I nodded politely as my neighbor gave his advice.  Then as I walked home, I pondered all the ways I could avoid having to check the greenhouse every day.  Taking good advice is also for boring normal people.

I restarted the seeds.  But this time I blocked up the holes in the sides of the egg carton (you know the slots where the lids fit) so the trays would hold more water.  And I purchased some $.67 clear plastic trays that are designed to go underneath house plants, set the peat pots in leftover 6 packs, and put them in the trays.  Those trays hold a whopping 3 inches of water.  Which I figured should be good for at least 2 sunny days.  Guess what?

It worked.

Which just goes to show that cheap and easy has it’s place in life.  Just not in preteen clothing or parachute repair.

As soon as those seedlings had a good set of roots I moved them into larger black pots sitting in the 3 inch trays.  The tomatoes went right into the straw bales.  The straw bales got saturated every 3 or 4 days until water ran out the bottom.  This kept the plants watered and the heat of the straw decomposing kept the roots warm, too.

That’s when it happened.  All that cheap and easy went straight to their heads.  Those plants exploded like they had just been waiting for a haphazard home where the farmer only checks on them when she remembers to do it, none of the kids are home sick, and the only other thing to do is clean the bugs out of the windowsills.  Perhaps they felt challenged by the benign neglect and felt like they had something to prove.  Perhaps they noticed the last batch of withered seedlings tossed in the compost next to the greenhouse and realized their survival was in their own hands.  Perhaps the tomatoes had a running bet with cucumbers and everyone wanted to grow bigger than those ridiculous heat-loving, drought-tolerating herbs.  Whatever the reason, it was a beautiful sight!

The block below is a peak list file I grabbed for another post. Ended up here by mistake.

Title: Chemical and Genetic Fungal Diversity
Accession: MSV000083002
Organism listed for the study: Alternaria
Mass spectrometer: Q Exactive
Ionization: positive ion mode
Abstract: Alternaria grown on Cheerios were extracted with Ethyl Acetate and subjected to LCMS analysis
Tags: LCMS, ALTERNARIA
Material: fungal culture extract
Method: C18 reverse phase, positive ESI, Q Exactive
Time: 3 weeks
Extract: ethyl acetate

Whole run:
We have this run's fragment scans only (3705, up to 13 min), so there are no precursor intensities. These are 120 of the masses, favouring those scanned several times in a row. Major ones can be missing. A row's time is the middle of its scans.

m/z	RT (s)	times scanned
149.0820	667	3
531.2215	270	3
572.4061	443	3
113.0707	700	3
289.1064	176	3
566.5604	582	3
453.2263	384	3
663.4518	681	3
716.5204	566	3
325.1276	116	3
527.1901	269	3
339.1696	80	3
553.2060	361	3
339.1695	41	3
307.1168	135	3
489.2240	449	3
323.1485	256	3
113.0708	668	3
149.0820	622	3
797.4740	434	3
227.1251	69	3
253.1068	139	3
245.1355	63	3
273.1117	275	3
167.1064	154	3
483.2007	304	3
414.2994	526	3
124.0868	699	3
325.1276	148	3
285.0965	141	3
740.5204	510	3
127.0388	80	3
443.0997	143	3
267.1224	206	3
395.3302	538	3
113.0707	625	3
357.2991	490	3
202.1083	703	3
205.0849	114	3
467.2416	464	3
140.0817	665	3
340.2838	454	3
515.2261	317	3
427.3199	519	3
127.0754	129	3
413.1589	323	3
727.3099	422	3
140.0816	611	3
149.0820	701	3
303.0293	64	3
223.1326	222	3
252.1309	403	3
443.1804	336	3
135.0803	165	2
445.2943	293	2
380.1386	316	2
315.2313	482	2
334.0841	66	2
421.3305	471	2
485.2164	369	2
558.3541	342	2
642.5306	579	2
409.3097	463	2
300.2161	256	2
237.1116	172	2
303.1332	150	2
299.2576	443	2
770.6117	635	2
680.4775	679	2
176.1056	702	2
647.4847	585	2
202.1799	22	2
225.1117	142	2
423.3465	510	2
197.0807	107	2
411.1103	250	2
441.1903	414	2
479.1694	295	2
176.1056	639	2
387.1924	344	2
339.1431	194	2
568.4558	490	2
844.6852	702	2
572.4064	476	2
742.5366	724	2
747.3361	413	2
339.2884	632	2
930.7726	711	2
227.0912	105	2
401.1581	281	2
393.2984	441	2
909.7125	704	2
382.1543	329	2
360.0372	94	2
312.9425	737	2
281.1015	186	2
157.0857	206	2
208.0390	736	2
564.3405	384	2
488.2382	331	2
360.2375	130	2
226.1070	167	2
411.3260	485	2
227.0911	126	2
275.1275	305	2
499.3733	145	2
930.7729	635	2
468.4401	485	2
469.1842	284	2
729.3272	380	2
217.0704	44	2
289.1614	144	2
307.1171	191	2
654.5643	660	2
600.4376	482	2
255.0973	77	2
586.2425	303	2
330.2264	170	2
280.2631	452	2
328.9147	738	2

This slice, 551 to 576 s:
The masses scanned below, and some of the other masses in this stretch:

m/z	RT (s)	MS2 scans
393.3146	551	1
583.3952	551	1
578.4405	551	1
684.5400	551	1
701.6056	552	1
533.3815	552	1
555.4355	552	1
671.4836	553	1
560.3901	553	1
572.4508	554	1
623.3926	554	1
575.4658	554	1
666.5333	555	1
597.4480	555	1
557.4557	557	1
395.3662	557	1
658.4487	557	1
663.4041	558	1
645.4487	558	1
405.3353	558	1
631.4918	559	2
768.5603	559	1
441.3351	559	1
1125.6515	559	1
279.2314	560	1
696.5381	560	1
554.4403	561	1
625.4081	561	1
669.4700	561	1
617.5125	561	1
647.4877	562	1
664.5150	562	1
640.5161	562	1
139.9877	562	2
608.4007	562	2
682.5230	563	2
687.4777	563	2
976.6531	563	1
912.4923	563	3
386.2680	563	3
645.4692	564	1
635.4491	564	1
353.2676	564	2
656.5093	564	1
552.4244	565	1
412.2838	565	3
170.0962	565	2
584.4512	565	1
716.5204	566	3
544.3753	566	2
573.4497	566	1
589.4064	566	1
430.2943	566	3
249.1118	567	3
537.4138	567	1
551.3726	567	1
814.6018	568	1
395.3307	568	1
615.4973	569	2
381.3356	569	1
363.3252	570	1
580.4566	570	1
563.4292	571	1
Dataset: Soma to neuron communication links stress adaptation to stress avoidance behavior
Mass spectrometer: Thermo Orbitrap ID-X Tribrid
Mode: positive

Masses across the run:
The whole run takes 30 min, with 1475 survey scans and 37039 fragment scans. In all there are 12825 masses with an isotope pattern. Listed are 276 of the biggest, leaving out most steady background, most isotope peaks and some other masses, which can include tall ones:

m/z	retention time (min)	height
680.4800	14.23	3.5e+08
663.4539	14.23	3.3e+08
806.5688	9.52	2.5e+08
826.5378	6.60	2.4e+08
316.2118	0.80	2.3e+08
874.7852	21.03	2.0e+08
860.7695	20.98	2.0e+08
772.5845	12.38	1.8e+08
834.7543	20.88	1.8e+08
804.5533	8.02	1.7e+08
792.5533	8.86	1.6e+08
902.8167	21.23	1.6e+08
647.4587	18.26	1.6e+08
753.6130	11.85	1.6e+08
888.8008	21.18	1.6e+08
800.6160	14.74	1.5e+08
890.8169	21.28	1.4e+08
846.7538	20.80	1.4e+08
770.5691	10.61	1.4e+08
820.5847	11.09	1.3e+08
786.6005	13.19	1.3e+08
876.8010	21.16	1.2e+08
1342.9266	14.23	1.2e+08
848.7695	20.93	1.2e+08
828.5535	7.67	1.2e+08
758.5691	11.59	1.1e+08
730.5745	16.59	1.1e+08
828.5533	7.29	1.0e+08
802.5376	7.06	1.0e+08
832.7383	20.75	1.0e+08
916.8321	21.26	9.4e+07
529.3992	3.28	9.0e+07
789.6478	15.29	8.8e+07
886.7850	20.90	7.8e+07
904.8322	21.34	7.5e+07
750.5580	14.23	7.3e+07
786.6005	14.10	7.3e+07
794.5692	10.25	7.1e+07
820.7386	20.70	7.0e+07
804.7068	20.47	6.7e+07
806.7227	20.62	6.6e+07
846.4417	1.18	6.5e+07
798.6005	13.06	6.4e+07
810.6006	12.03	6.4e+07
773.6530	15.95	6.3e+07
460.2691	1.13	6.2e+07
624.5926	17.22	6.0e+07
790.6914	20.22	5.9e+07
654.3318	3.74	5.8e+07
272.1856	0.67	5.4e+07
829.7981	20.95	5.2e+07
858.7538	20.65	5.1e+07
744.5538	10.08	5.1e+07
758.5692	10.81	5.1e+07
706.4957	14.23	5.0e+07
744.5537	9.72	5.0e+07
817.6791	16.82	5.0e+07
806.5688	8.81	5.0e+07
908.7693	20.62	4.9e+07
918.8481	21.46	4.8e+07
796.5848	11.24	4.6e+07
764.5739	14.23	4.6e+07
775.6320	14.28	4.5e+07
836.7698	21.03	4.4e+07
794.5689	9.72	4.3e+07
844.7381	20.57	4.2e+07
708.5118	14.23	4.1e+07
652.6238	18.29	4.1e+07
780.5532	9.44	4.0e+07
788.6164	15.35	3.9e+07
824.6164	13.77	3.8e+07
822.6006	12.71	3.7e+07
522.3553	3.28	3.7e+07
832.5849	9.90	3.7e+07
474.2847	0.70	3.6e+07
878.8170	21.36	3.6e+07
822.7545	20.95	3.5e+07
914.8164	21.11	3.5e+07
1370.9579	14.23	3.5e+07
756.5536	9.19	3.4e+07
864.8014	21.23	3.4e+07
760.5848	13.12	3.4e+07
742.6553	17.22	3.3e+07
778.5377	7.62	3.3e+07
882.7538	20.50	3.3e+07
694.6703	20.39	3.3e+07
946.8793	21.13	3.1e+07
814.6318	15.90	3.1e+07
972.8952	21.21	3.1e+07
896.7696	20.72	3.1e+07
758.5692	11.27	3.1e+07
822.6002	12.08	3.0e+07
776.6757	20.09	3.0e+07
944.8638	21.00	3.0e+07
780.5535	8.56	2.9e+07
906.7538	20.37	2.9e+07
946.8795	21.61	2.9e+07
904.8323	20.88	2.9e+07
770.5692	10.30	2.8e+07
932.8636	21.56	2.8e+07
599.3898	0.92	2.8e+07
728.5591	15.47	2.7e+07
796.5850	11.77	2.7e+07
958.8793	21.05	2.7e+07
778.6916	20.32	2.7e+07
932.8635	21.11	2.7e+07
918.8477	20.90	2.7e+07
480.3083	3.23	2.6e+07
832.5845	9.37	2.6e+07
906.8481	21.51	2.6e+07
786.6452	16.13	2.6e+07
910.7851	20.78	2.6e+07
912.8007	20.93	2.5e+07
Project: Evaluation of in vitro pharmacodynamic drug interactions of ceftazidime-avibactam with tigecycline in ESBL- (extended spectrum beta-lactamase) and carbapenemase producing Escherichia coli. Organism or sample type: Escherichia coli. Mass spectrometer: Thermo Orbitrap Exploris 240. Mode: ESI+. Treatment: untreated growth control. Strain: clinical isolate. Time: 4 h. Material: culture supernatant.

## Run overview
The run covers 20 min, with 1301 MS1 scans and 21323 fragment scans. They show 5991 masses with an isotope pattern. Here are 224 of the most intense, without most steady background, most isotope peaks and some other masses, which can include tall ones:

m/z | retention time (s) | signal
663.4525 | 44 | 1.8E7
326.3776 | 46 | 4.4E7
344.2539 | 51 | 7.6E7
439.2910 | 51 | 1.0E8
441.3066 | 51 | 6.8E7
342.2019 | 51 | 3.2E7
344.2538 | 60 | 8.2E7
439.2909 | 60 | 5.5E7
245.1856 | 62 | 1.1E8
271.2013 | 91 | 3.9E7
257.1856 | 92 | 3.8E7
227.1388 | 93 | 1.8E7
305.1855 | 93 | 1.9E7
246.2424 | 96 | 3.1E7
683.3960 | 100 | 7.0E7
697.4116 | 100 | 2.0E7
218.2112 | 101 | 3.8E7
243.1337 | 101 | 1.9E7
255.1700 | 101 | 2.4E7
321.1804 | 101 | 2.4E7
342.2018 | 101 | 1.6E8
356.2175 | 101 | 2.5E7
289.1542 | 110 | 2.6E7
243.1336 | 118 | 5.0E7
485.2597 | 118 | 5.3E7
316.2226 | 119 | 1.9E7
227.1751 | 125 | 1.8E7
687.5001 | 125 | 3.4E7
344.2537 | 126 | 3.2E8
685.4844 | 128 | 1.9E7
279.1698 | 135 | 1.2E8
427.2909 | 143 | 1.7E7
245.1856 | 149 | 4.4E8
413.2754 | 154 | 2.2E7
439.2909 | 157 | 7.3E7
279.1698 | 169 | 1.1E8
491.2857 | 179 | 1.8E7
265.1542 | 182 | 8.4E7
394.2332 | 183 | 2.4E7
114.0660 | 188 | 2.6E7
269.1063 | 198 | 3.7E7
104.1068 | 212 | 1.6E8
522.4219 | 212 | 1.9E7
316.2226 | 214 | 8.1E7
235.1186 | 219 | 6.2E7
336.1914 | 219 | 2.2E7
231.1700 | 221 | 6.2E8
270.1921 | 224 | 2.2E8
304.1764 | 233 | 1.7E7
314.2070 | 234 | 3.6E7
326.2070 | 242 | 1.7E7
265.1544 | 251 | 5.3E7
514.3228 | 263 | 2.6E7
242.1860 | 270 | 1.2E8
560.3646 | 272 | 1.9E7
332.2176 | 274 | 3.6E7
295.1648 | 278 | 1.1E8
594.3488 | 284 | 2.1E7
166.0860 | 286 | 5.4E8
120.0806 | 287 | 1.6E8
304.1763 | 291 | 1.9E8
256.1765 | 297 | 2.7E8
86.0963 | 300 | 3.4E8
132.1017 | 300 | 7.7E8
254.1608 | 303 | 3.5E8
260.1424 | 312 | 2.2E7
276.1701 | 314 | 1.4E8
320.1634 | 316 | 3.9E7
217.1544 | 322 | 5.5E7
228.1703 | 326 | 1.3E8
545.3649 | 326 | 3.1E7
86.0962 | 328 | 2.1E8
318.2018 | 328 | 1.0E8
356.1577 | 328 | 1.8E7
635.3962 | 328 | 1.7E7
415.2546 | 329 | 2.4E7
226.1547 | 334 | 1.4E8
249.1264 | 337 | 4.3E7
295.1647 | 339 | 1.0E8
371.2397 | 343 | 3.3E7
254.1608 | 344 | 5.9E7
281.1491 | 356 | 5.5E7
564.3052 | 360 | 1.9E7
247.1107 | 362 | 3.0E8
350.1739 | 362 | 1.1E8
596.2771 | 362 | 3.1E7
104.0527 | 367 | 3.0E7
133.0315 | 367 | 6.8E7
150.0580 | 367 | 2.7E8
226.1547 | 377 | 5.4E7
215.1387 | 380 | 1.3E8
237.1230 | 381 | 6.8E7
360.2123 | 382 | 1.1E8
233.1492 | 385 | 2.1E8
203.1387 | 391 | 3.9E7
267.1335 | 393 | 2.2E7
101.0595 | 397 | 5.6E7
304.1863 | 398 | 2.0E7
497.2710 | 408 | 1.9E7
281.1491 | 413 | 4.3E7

And all that growth changed my approach to gardening in the greenhouse.  See, around here we work on the law of negative returns.  I know what you’re thinking: “Huh?”  Or some of you are thinking: “We’re not impressed.  We know you googled that.”  Anyway, like most people, our basic understanding of input and output used to focus on the law of diminishing returns.  The law of diminishing returns states that in all productive processes, adding more of one factor of production, while holding all others constant, will at some point yield lower per-unit returns.  That law is for non-farmers.  Any farmer knows you don’t have a chance in hell of adding one more factor of production while keeping all others constant.  Nothing stays constant on a farm except the fact that the credit card bill always says you spent more than you thought you did on your last farm project.